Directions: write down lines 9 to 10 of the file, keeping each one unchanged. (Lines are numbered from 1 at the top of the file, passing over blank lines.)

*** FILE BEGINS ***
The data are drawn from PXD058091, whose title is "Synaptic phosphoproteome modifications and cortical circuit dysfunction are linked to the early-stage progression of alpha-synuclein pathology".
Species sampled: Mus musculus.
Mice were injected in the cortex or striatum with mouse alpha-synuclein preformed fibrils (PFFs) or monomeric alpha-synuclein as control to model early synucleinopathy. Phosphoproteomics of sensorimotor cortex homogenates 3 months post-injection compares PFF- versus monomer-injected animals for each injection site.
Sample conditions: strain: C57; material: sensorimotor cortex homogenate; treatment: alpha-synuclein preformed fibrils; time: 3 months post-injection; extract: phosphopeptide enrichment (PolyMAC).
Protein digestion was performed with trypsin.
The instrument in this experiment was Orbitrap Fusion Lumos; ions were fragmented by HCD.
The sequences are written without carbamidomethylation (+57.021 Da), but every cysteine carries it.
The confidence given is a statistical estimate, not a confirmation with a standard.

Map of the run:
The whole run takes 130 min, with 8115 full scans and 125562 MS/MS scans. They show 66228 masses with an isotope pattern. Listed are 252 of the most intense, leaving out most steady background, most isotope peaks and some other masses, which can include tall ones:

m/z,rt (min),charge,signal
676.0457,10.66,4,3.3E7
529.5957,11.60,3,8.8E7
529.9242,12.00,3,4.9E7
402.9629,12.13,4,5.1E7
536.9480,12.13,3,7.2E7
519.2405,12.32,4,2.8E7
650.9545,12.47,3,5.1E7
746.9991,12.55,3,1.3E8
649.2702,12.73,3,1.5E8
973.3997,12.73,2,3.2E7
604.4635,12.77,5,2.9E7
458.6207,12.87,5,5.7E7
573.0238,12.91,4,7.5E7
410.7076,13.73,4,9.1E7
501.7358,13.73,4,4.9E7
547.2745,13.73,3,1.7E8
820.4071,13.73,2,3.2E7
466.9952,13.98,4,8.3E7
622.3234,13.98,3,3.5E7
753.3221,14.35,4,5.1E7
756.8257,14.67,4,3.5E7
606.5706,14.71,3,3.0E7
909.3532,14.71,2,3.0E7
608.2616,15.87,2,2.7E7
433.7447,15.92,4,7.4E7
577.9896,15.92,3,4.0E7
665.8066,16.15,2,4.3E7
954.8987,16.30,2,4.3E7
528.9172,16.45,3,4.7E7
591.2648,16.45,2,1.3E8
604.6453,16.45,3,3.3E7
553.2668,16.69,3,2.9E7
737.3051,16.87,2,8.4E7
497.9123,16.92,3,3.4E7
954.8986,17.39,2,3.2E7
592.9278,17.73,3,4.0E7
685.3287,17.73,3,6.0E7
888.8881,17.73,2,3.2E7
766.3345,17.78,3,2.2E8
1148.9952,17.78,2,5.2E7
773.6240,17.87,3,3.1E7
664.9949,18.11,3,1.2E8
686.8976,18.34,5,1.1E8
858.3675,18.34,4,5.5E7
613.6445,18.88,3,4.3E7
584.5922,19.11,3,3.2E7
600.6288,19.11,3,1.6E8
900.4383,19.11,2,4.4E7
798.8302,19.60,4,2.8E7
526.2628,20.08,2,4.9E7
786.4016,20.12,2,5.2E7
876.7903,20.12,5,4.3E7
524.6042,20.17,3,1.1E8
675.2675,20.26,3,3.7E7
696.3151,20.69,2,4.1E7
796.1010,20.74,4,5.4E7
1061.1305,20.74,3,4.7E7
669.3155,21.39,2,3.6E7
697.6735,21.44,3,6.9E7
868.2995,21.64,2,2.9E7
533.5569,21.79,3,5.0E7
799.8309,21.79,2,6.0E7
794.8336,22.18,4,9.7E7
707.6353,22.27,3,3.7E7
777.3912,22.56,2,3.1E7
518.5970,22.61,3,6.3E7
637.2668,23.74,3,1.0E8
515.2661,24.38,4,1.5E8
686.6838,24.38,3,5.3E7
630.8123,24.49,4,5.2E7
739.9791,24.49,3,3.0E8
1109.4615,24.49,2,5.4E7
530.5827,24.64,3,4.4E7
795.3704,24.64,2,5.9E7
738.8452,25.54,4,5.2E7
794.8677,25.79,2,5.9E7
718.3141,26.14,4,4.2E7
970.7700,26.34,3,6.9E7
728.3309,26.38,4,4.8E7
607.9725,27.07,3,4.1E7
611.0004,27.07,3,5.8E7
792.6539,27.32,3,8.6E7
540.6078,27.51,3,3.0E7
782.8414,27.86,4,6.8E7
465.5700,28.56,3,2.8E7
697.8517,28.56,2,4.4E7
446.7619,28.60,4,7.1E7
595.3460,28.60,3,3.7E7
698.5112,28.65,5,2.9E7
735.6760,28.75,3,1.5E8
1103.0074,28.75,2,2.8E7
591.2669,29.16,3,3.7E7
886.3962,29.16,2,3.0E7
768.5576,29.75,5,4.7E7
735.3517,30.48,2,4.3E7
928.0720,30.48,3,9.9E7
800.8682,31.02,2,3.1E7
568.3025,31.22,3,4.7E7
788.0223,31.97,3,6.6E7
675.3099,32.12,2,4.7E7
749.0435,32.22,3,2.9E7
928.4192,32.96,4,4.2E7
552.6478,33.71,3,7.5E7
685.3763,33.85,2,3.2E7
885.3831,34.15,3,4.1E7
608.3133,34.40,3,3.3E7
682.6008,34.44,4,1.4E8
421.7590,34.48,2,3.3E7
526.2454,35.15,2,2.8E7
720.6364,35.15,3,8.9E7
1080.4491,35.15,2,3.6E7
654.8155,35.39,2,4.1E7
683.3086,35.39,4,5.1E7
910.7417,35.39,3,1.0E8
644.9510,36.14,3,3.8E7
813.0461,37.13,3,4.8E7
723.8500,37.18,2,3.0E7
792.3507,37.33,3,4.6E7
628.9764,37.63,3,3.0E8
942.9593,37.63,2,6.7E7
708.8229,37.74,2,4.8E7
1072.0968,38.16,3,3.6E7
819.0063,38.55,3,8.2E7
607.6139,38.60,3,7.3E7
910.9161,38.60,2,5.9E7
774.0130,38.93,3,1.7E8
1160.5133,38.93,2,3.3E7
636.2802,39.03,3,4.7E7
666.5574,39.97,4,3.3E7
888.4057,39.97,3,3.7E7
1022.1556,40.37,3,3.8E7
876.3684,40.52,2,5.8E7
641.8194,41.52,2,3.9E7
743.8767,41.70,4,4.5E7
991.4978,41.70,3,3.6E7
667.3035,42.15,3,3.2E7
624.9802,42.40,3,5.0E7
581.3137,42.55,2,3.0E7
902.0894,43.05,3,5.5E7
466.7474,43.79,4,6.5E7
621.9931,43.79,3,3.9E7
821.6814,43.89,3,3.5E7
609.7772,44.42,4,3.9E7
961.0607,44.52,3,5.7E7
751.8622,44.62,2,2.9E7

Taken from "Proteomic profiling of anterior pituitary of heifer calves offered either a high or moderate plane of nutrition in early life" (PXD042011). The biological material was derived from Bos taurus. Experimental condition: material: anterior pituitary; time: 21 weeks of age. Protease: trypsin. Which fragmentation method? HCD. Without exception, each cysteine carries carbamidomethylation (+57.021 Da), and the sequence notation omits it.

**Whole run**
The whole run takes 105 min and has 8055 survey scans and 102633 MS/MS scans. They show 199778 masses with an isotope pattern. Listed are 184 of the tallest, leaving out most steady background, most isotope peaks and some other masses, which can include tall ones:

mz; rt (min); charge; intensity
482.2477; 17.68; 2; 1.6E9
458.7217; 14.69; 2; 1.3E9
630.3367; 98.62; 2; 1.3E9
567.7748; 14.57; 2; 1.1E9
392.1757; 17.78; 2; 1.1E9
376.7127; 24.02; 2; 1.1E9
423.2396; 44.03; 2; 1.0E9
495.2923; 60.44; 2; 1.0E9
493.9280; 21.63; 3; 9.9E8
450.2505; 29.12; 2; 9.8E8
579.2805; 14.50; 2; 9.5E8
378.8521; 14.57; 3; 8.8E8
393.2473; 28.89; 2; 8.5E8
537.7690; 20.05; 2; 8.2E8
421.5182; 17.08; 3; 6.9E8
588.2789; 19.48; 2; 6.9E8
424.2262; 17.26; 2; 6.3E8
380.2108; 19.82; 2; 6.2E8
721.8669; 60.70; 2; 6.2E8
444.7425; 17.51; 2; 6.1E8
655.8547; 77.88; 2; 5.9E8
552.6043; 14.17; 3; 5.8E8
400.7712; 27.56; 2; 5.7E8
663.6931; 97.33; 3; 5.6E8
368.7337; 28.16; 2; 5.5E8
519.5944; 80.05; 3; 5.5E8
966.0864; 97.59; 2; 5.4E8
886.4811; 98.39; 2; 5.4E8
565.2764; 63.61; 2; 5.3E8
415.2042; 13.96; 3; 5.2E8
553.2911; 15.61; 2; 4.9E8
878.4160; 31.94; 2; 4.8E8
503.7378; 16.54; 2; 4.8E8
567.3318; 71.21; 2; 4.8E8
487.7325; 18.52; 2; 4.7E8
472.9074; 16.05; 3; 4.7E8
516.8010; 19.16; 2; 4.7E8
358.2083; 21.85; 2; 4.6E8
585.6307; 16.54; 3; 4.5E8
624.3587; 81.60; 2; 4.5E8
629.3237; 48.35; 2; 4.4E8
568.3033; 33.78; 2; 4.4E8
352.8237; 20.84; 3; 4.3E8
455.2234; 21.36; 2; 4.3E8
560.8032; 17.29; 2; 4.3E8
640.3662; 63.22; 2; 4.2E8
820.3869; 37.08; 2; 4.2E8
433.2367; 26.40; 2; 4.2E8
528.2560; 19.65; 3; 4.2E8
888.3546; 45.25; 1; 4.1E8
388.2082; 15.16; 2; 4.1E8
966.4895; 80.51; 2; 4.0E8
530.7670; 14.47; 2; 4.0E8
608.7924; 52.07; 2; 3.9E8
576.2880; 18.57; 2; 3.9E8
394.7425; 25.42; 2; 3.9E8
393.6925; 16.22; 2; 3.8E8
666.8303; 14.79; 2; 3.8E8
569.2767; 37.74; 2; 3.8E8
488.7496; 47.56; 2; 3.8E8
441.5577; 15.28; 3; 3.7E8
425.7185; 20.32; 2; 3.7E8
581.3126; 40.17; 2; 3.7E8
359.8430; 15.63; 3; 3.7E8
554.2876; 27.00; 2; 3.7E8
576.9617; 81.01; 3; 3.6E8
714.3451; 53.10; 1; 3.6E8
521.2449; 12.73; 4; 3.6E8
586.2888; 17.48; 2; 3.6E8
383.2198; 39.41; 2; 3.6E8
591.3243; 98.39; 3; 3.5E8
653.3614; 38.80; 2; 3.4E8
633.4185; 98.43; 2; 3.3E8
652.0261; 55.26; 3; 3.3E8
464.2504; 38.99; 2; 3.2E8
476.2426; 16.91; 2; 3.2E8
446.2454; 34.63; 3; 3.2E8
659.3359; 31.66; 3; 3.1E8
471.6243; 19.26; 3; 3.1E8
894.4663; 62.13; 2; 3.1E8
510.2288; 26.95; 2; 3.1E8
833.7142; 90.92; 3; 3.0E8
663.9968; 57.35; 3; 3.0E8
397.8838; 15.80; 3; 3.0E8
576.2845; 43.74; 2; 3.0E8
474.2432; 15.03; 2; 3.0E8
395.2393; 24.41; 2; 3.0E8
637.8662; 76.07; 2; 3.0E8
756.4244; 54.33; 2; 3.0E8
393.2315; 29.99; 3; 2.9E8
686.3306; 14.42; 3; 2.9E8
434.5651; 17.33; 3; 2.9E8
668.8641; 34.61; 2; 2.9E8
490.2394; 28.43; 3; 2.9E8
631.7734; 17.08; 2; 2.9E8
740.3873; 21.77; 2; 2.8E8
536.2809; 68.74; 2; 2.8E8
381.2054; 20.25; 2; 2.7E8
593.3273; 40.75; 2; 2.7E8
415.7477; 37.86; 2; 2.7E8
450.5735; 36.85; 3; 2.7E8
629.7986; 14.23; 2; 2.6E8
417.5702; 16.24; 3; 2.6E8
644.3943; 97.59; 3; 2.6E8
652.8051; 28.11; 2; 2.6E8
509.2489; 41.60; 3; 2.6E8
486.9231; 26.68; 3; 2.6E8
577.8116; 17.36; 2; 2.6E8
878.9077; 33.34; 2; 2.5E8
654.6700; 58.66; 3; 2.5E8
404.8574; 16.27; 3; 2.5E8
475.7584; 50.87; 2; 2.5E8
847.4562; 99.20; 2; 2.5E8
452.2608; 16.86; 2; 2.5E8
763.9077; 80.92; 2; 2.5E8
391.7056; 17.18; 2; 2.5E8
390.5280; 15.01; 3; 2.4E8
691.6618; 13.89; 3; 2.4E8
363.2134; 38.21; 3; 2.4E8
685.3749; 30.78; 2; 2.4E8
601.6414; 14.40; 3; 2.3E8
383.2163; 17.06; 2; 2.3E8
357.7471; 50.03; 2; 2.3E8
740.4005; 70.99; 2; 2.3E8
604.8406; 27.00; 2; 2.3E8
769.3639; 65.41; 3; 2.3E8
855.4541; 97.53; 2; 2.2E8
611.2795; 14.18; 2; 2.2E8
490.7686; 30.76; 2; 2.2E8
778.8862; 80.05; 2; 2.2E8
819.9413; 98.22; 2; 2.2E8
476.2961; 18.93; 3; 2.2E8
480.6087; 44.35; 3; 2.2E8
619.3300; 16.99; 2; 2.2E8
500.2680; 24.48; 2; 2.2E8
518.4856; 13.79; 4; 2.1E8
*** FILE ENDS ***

Map of the run:
The whole run takes 130 min, with 8115 full scans and 125562 MS/MS scans. They show 66228 masses with an isotope pattern. Listed are 252 of the most intense, leaving out most steady background, most isotope peaks and some other masses, which can include tall ones: